Another thing that has been undermined in the years since is the brilliance of the Reitman partnership with writer Diablo Cody. Cody of course won an Oscar for her screenplay on Juno, and who was quickly criticized for writing unrealistic characters. However, I think that she is one of the best screenwriters out there, if just because she manages to challenge the perception of women in film. It could be said for Ellen Page in Juno, Megan Fox in Jennifer's Body, and Theron in Young Adult. In a sense, women have specific roles in film that aren't as unflattering or interesting as Theron's Mavis Gary. She wakes up in an almost infantile position of life, drinking two liter sodas like a bottle. There's a narcissism to her that makes everything she does both hilarious and tragic. Mavis is both too in tune with what young adults like and herself acting like one.

It helps that Theron has a sneer to her stare that makes everything contradict the homeliness of her surroundings. Everyone else is happy, in a sense, because she's gone. They hide resentment for her, believing that she was a bad influence. With a great supporting role from Patrick Wilson, the comedy comes from an uncomfortable place, especially as Mavis brings up painful wounds of the past. Her visit home should be a triumphant one, but ends up reflecting just how much of a pain she is to everyone, even a store clerk has to calm her down after Mavis realizes that her book isn't as prominent in the store as she'd want. There's a desperation to Mavis, and it's a delightful balance between empathy and annoyance. It's a dark comedy, and one that is never afraid to have Mavis unleash a snarky response or pull some devious action.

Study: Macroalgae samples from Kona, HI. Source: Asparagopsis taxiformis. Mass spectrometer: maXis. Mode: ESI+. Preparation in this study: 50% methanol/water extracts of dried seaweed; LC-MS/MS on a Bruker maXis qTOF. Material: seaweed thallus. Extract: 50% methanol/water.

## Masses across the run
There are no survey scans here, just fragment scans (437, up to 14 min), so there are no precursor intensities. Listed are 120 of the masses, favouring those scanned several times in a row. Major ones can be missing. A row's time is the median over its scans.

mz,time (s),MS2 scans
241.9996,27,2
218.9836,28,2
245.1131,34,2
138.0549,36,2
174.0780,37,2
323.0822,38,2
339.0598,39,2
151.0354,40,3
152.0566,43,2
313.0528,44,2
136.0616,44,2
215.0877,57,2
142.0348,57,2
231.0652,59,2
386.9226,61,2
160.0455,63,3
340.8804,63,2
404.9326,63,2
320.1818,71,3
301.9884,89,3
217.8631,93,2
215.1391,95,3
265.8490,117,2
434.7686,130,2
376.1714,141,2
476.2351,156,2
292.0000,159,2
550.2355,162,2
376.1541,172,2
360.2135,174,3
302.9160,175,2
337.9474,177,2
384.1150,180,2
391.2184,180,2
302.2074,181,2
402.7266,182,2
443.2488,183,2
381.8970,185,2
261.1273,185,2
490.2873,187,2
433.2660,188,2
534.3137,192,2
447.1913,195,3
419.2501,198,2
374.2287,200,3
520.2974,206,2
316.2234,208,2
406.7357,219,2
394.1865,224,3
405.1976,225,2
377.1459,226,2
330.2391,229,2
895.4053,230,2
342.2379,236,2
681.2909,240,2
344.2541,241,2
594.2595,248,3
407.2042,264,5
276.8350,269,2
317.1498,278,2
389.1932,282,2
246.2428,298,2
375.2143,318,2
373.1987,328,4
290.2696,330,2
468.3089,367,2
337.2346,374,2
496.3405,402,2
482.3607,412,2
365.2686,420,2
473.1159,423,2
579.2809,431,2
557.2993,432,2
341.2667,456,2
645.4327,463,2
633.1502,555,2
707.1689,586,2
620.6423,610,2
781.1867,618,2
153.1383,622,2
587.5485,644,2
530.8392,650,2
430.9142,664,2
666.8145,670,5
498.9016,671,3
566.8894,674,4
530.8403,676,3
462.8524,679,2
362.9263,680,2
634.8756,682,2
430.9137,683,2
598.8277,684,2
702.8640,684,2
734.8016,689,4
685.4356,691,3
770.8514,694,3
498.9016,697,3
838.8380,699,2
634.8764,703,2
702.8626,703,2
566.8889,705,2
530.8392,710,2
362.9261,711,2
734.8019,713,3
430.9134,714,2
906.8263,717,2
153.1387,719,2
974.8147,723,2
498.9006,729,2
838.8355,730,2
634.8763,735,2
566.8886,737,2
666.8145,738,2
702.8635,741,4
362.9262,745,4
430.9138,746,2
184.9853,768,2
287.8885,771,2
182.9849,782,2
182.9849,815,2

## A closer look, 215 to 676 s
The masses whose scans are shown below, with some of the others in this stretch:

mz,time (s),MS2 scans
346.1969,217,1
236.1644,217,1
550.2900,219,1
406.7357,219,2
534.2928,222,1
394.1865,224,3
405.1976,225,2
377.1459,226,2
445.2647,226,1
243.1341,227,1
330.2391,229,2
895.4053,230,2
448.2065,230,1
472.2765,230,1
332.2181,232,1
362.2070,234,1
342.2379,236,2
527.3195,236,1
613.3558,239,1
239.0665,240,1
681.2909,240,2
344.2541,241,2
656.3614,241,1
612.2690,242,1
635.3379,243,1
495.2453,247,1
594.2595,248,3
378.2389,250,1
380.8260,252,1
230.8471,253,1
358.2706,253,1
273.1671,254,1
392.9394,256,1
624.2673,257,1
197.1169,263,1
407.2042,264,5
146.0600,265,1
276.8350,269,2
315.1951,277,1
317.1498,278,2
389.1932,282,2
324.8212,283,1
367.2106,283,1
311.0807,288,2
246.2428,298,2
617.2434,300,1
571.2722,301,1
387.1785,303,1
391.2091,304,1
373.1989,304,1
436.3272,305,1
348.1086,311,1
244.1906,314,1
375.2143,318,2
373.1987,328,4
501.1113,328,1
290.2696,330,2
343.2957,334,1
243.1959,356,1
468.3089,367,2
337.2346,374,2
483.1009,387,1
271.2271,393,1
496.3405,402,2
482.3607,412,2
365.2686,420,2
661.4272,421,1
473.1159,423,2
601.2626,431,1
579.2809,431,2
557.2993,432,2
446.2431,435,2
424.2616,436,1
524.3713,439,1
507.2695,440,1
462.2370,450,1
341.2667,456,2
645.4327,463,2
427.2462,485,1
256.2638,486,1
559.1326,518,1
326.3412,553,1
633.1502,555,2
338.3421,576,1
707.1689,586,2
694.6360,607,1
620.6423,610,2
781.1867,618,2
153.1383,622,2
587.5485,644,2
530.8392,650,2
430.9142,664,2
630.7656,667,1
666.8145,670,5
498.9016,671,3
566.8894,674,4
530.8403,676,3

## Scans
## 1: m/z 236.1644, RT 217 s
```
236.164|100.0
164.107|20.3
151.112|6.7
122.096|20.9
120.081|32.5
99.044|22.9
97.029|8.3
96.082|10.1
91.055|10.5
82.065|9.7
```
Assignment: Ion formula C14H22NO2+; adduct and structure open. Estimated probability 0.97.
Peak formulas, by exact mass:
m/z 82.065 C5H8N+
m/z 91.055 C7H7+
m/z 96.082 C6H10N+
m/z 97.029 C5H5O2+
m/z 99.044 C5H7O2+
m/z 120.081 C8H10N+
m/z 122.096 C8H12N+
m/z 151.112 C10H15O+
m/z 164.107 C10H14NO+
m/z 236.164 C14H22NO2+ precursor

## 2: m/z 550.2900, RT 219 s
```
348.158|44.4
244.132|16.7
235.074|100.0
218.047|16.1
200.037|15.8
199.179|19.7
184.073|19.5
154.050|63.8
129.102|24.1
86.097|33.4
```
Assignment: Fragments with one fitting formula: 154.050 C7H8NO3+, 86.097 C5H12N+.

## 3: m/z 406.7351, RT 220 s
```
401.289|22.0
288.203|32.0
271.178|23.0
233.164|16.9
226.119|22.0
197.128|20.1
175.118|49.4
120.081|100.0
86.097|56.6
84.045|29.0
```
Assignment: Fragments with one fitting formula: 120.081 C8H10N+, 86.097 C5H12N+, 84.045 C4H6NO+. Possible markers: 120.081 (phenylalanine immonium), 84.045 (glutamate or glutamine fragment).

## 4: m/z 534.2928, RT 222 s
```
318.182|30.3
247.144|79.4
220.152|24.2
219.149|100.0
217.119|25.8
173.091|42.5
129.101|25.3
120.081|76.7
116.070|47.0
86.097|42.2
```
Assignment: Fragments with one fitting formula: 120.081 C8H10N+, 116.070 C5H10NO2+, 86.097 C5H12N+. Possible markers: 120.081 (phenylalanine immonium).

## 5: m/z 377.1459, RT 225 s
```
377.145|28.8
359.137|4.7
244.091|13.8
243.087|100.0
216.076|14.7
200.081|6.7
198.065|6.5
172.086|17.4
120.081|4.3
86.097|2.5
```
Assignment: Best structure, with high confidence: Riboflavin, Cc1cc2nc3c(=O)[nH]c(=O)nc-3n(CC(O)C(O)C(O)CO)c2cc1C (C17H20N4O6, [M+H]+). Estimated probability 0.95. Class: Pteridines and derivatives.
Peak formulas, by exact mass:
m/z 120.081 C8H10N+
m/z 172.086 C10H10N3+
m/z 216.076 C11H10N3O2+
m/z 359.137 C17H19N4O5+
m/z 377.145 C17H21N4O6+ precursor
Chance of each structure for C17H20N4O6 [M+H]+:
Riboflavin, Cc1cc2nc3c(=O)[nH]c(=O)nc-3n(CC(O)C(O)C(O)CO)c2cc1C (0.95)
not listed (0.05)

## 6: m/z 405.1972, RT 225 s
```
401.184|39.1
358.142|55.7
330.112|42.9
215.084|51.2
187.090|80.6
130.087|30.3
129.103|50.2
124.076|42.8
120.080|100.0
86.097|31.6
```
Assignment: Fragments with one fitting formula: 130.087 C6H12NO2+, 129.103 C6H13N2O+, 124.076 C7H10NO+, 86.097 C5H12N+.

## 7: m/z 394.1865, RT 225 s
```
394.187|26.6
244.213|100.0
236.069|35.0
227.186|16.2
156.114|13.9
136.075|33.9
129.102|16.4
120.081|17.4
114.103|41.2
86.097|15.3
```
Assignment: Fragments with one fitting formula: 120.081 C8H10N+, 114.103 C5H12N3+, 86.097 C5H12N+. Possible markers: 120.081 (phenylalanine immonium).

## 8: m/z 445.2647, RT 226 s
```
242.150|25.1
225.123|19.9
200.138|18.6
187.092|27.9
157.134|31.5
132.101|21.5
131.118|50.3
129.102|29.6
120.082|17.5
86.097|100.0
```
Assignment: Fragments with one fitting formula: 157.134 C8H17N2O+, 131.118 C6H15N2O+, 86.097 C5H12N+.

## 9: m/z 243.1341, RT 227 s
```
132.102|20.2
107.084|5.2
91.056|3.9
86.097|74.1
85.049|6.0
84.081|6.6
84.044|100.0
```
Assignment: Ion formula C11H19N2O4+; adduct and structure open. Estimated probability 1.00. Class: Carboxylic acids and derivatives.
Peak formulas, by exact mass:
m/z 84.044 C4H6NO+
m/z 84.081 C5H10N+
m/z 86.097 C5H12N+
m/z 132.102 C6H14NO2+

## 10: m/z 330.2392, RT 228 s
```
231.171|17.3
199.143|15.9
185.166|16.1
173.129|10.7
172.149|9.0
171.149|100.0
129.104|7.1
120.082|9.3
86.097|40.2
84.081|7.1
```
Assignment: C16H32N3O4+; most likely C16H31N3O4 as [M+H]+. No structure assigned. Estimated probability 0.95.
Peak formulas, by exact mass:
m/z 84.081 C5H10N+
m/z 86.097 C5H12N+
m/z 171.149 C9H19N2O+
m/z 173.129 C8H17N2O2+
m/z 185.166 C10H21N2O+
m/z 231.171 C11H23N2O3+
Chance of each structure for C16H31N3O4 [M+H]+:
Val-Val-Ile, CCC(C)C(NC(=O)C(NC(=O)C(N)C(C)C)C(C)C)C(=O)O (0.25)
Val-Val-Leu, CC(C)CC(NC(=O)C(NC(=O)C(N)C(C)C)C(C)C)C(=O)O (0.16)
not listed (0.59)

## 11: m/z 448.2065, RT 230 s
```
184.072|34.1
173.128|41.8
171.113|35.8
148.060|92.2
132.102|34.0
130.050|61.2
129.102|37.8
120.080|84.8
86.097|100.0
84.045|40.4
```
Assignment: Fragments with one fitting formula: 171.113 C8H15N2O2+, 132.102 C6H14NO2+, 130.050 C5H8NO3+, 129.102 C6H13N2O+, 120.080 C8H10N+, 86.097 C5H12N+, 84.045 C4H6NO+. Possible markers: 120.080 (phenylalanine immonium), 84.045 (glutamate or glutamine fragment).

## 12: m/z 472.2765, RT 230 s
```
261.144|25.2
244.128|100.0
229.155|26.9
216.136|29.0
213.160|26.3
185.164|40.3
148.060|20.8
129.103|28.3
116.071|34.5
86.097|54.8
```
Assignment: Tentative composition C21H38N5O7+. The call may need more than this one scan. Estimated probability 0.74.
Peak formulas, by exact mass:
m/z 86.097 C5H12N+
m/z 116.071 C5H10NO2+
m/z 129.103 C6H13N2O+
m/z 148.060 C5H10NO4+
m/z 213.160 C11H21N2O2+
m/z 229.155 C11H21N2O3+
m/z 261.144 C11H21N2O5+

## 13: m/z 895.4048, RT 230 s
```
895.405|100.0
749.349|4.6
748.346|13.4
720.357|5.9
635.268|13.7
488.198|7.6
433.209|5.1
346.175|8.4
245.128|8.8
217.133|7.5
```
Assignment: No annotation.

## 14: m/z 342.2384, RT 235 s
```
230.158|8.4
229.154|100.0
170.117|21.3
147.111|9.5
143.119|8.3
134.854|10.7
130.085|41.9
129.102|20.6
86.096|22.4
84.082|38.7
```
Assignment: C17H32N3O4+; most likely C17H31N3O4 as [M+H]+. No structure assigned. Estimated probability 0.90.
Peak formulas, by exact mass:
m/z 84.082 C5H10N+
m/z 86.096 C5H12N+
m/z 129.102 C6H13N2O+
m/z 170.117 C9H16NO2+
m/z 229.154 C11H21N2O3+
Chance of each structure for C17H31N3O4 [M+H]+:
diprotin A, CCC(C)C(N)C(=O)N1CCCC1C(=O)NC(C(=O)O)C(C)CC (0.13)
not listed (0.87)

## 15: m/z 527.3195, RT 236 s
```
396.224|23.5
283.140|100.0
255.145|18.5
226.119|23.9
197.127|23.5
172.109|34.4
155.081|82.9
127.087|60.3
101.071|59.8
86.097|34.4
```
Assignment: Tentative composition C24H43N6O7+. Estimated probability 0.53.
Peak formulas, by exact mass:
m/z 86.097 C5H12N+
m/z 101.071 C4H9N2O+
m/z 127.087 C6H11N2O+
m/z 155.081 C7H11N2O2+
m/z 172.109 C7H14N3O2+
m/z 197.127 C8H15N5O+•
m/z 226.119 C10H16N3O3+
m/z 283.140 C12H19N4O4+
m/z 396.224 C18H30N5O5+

In a way, it's the perfect satire for what Reitman's career had been up to that point. He had explored stories with deeply routed sympathy towards characters ranging from pregnant teens to anonymous employees that were laid off via computer interface. His vision of the world has a tenderness to it that makes everything sort of saccharine. However, Young Adult has a nastiness that enters, making one have to wonder why she comes around at all. There's nothing there for Mavis. Cody's stylized language has toned down over the years, and she has found a way to hit toxic poignancy in each line that Mavis speaks. She deflates the optimism of the world she enters in a way that suggests that one of the worst things that a person can do in life is not grow up.

It becomes difficult to call this "underrated" because it has found an audience in the years since. It has been accepted as one of Reitman and Cody's best works. In fact, it's probably Reitman's last great movie as a director, given the lackluster appeal of Labor Day and Men Women & Children (the latter is especially appalling when placed alongside his other films). Still, one has to wonder why the film didn't get more awards love. True, comedies don't usually fare too well in the Oscar race (with few exceptions), but it does seem like Theron's new conflict is finding a role that is both brilliant and capable of being an awards contender. Many made the argument for Mad Max: Fury Road (I would too), and I would second Young Adult on that list. She is a complex and unlikable woman who manages to still be a compelling force on screen. In a time where she plays action heroes, it's hard to remember her strengths as a dramatic actor and even comedian. With the right script, she can pull it off. I think she does so brilliantly here.

And finally, I would make the argument that Young Adult has THE BEST movie poster of the decade. I won't hear otherwise.